Aside from tuning into the material, there are other, just as important reasons for the focus. Celebration, remembrance and somewhat educational. I grew up watching some pretty cool dudes and women in movies, listened to music that still make me nod my head to the beat, read stories that even now as hairy grey haired man make me emotional. Times have changed, yet the innovation, passion and style from the years gone in my view cannot be matched. All of these things defined who I am today. Knowing and looking back at them in turn also helps define the future. I know if you’re a millennial or younger generation reading this, you won’t have a clue what I’m implying. The elders among you will and probably smiling right now. You see being from Generation X, we are packed in between Boomers and Millennials. Being in the middle means we are probably the most stressed. We are caring for young children whilst also our parents. We are in middle management, we are in the middle of world crisis’ everywhere, where the old just don’t give a shit and the young are not empowered enough to make a change. We have the blessing of being around during the times of both analog and digital. We know and accept what life is like without the internet and a phone that is just well a phone. This blessing in turn enables us to take full advantage of both and applying it the today. Especially within digital transformation and communication. As a result we show a mastery of leadership, strategy and successful execution. Being in the middle, we are also natural empaths and able to connect to all. In times of today where prejudice is taking many different forms, we still have time to make it somewhat easier for the next generation. Basically, we got this.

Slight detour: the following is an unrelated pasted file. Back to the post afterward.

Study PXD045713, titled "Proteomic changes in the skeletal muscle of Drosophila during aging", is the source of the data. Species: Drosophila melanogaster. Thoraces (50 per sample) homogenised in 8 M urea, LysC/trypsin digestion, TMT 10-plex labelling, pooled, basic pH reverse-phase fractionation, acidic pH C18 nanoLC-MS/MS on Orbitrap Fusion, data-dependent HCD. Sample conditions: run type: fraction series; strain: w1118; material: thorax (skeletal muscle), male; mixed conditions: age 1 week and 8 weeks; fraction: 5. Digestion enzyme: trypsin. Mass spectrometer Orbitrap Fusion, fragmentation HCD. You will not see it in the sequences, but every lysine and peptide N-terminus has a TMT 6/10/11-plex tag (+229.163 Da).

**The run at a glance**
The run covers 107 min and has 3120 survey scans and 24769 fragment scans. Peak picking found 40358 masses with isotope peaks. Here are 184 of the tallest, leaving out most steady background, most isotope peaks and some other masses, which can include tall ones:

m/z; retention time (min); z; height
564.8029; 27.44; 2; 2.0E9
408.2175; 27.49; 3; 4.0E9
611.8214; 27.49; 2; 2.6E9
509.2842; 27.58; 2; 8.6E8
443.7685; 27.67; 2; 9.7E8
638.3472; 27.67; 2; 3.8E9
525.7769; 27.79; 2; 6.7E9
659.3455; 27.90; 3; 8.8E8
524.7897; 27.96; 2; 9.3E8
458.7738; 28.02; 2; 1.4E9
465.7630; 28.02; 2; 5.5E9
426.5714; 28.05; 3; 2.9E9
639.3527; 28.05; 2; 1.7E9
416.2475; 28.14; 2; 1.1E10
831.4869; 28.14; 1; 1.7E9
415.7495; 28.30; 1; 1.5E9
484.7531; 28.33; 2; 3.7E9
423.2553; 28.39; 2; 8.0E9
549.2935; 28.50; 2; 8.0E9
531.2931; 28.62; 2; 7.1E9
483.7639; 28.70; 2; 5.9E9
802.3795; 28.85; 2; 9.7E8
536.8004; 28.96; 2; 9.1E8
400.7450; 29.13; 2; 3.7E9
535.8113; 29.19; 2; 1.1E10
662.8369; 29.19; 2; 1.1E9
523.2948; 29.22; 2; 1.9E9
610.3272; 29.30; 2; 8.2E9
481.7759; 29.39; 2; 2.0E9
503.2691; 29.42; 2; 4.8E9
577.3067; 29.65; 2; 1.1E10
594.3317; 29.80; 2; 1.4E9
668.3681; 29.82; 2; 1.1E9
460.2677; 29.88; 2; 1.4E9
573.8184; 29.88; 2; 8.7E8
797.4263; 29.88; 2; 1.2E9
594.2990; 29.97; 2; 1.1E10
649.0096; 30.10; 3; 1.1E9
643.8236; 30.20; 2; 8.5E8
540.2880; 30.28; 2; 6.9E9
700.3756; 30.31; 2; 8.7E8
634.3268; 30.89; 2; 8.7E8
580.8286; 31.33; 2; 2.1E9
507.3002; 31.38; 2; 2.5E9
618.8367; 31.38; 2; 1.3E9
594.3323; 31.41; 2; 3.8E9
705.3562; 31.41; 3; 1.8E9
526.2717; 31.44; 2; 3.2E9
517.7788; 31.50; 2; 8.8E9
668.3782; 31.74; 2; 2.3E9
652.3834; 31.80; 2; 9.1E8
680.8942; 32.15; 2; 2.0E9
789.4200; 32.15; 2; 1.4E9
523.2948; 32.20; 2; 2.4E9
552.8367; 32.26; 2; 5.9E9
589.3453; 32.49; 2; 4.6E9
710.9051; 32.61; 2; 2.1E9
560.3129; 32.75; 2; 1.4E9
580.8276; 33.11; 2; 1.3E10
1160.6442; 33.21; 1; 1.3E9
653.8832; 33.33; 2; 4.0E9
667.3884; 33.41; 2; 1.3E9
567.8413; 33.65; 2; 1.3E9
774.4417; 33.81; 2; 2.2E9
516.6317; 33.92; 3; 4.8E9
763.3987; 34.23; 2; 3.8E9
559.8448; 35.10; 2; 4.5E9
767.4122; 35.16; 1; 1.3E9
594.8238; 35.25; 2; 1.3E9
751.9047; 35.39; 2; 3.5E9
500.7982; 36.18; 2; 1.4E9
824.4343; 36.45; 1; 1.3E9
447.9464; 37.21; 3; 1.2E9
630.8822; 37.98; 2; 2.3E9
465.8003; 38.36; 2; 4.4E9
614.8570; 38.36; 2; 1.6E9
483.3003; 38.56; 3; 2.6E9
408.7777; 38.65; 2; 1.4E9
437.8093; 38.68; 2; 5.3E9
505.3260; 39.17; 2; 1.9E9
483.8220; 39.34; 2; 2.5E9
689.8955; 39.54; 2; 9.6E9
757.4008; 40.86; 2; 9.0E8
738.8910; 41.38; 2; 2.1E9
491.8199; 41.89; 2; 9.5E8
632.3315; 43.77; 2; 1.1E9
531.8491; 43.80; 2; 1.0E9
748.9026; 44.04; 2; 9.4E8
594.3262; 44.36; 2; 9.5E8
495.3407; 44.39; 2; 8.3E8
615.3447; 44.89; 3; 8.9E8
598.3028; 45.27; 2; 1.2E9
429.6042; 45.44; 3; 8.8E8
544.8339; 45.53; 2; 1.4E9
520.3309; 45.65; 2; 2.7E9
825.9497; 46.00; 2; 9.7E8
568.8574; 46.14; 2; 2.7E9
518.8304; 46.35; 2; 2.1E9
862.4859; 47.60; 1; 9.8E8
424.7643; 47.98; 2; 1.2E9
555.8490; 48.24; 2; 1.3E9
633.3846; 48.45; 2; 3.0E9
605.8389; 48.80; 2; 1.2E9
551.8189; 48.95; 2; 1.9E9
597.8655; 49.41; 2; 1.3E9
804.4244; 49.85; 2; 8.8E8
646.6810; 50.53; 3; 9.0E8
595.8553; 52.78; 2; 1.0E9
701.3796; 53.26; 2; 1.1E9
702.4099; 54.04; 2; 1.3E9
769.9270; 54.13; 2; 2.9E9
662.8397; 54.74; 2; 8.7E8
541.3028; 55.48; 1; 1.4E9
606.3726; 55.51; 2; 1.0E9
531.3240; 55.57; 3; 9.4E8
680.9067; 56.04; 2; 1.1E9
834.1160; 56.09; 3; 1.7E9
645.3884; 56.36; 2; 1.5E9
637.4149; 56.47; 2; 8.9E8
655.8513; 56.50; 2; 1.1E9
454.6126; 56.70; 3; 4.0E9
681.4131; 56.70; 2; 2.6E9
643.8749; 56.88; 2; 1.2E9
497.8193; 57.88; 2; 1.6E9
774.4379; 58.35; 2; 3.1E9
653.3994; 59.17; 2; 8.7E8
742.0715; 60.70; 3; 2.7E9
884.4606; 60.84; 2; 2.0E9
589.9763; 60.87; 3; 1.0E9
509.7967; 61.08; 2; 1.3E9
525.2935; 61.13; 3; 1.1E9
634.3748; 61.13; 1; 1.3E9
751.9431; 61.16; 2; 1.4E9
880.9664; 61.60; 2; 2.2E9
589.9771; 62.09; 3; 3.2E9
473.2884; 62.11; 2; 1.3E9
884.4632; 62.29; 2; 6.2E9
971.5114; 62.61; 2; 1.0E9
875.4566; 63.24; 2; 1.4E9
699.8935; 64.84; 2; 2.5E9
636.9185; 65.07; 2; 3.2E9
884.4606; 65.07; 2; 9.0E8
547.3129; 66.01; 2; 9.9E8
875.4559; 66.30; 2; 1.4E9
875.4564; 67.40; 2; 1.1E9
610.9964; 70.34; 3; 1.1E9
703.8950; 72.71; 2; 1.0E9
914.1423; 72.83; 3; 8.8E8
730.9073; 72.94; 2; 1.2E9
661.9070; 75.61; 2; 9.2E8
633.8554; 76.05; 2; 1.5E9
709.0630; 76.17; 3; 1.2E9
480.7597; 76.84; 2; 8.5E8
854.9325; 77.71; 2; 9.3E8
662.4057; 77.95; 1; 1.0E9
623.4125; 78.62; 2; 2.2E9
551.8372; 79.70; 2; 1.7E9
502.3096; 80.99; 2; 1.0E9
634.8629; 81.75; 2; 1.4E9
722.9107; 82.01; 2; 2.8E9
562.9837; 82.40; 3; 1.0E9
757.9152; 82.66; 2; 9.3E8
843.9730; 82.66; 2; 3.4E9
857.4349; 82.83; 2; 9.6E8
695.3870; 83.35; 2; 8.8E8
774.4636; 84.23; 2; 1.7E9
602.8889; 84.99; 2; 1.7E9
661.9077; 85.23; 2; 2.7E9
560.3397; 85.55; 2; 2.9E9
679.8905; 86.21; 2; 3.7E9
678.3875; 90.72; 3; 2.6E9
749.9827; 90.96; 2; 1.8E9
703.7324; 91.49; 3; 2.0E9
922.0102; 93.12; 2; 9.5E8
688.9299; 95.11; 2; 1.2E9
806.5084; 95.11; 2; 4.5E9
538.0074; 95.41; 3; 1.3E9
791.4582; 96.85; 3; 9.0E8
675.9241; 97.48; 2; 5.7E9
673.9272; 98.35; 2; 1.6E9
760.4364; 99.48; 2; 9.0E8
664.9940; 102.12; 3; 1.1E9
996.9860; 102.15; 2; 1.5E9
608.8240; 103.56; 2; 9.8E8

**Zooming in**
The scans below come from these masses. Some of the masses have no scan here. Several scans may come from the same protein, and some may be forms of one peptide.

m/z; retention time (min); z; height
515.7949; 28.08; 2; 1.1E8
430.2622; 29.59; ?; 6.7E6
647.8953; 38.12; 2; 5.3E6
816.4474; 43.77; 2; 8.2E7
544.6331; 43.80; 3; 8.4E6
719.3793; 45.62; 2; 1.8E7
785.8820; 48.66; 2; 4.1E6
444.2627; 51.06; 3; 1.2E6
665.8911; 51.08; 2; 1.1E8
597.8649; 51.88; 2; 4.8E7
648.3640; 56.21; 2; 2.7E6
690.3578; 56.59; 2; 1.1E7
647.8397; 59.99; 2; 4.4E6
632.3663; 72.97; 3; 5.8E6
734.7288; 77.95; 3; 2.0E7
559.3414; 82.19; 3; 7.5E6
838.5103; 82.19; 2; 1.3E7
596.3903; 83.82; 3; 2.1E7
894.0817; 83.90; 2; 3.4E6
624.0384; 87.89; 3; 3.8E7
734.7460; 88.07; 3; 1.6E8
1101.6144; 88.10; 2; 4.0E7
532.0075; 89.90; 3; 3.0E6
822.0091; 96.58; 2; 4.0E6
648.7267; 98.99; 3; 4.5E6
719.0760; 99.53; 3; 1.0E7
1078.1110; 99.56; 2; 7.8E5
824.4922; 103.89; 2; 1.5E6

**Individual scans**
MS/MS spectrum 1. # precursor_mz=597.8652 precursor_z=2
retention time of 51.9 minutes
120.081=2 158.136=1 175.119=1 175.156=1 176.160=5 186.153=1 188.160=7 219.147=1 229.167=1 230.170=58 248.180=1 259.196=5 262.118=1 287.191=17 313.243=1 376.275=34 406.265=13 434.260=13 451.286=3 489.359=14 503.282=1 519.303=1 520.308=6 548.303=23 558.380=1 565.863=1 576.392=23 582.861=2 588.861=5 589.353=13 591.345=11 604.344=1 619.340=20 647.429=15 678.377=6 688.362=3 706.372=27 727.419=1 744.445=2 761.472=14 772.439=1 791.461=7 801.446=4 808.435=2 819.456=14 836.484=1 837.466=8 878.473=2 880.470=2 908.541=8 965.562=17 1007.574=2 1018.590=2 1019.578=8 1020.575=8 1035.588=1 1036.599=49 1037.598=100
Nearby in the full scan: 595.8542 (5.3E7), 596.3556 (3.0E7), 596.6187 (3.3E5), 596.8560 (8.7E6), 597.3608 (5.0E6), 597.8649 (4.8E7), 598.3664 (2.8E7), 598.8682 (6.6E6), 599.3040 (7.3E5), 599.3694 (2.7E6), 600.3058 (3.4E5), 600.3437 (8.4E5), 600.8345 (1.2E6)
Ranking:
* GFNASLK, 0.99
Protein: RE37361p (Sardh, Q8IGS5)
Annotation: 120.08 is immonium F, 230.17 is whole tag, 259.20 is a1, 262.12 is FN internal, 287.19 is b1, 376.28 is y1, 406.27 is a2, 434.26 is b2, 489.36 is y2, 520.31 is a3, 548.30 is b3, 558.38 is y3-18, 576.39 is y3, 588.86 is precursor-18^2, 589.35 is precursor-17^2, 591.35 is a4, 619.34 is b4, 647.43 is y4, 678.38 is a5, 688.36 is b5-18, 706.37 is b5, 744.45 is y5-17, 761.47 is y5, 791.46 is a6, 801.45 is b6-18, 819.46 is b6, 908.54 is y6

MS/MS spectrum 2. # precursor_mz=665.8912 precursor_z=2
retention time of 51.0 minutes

Is this all from a love of retro? Maybe the leap and link is too great. Maybe I’m just trying to justify myself. Maybe it’s closer than we realise. All the same, I will continue to explore the past, if only to ensure the future. At least that’s my excuse for another round of Pac Man. Peace&Love.
Just for fun, check out my video on my Retro Gaming set up!
Having over 15 years’ experience in freight forwarding and supply chain management, Ali has led numerous multi-disciplined projects and operations globally. A change management specialist having worked within multiple industry verticals. He is also a coffee-obsessed, solo-travelling introvert.
Ali is also a published author with is latest book; Building Your Bridge: An Introvert’s Art of Success. A personal journey to help guide professional introverts to realising that as an introvert, the skills and traits for success are already within their grasp. Available now here.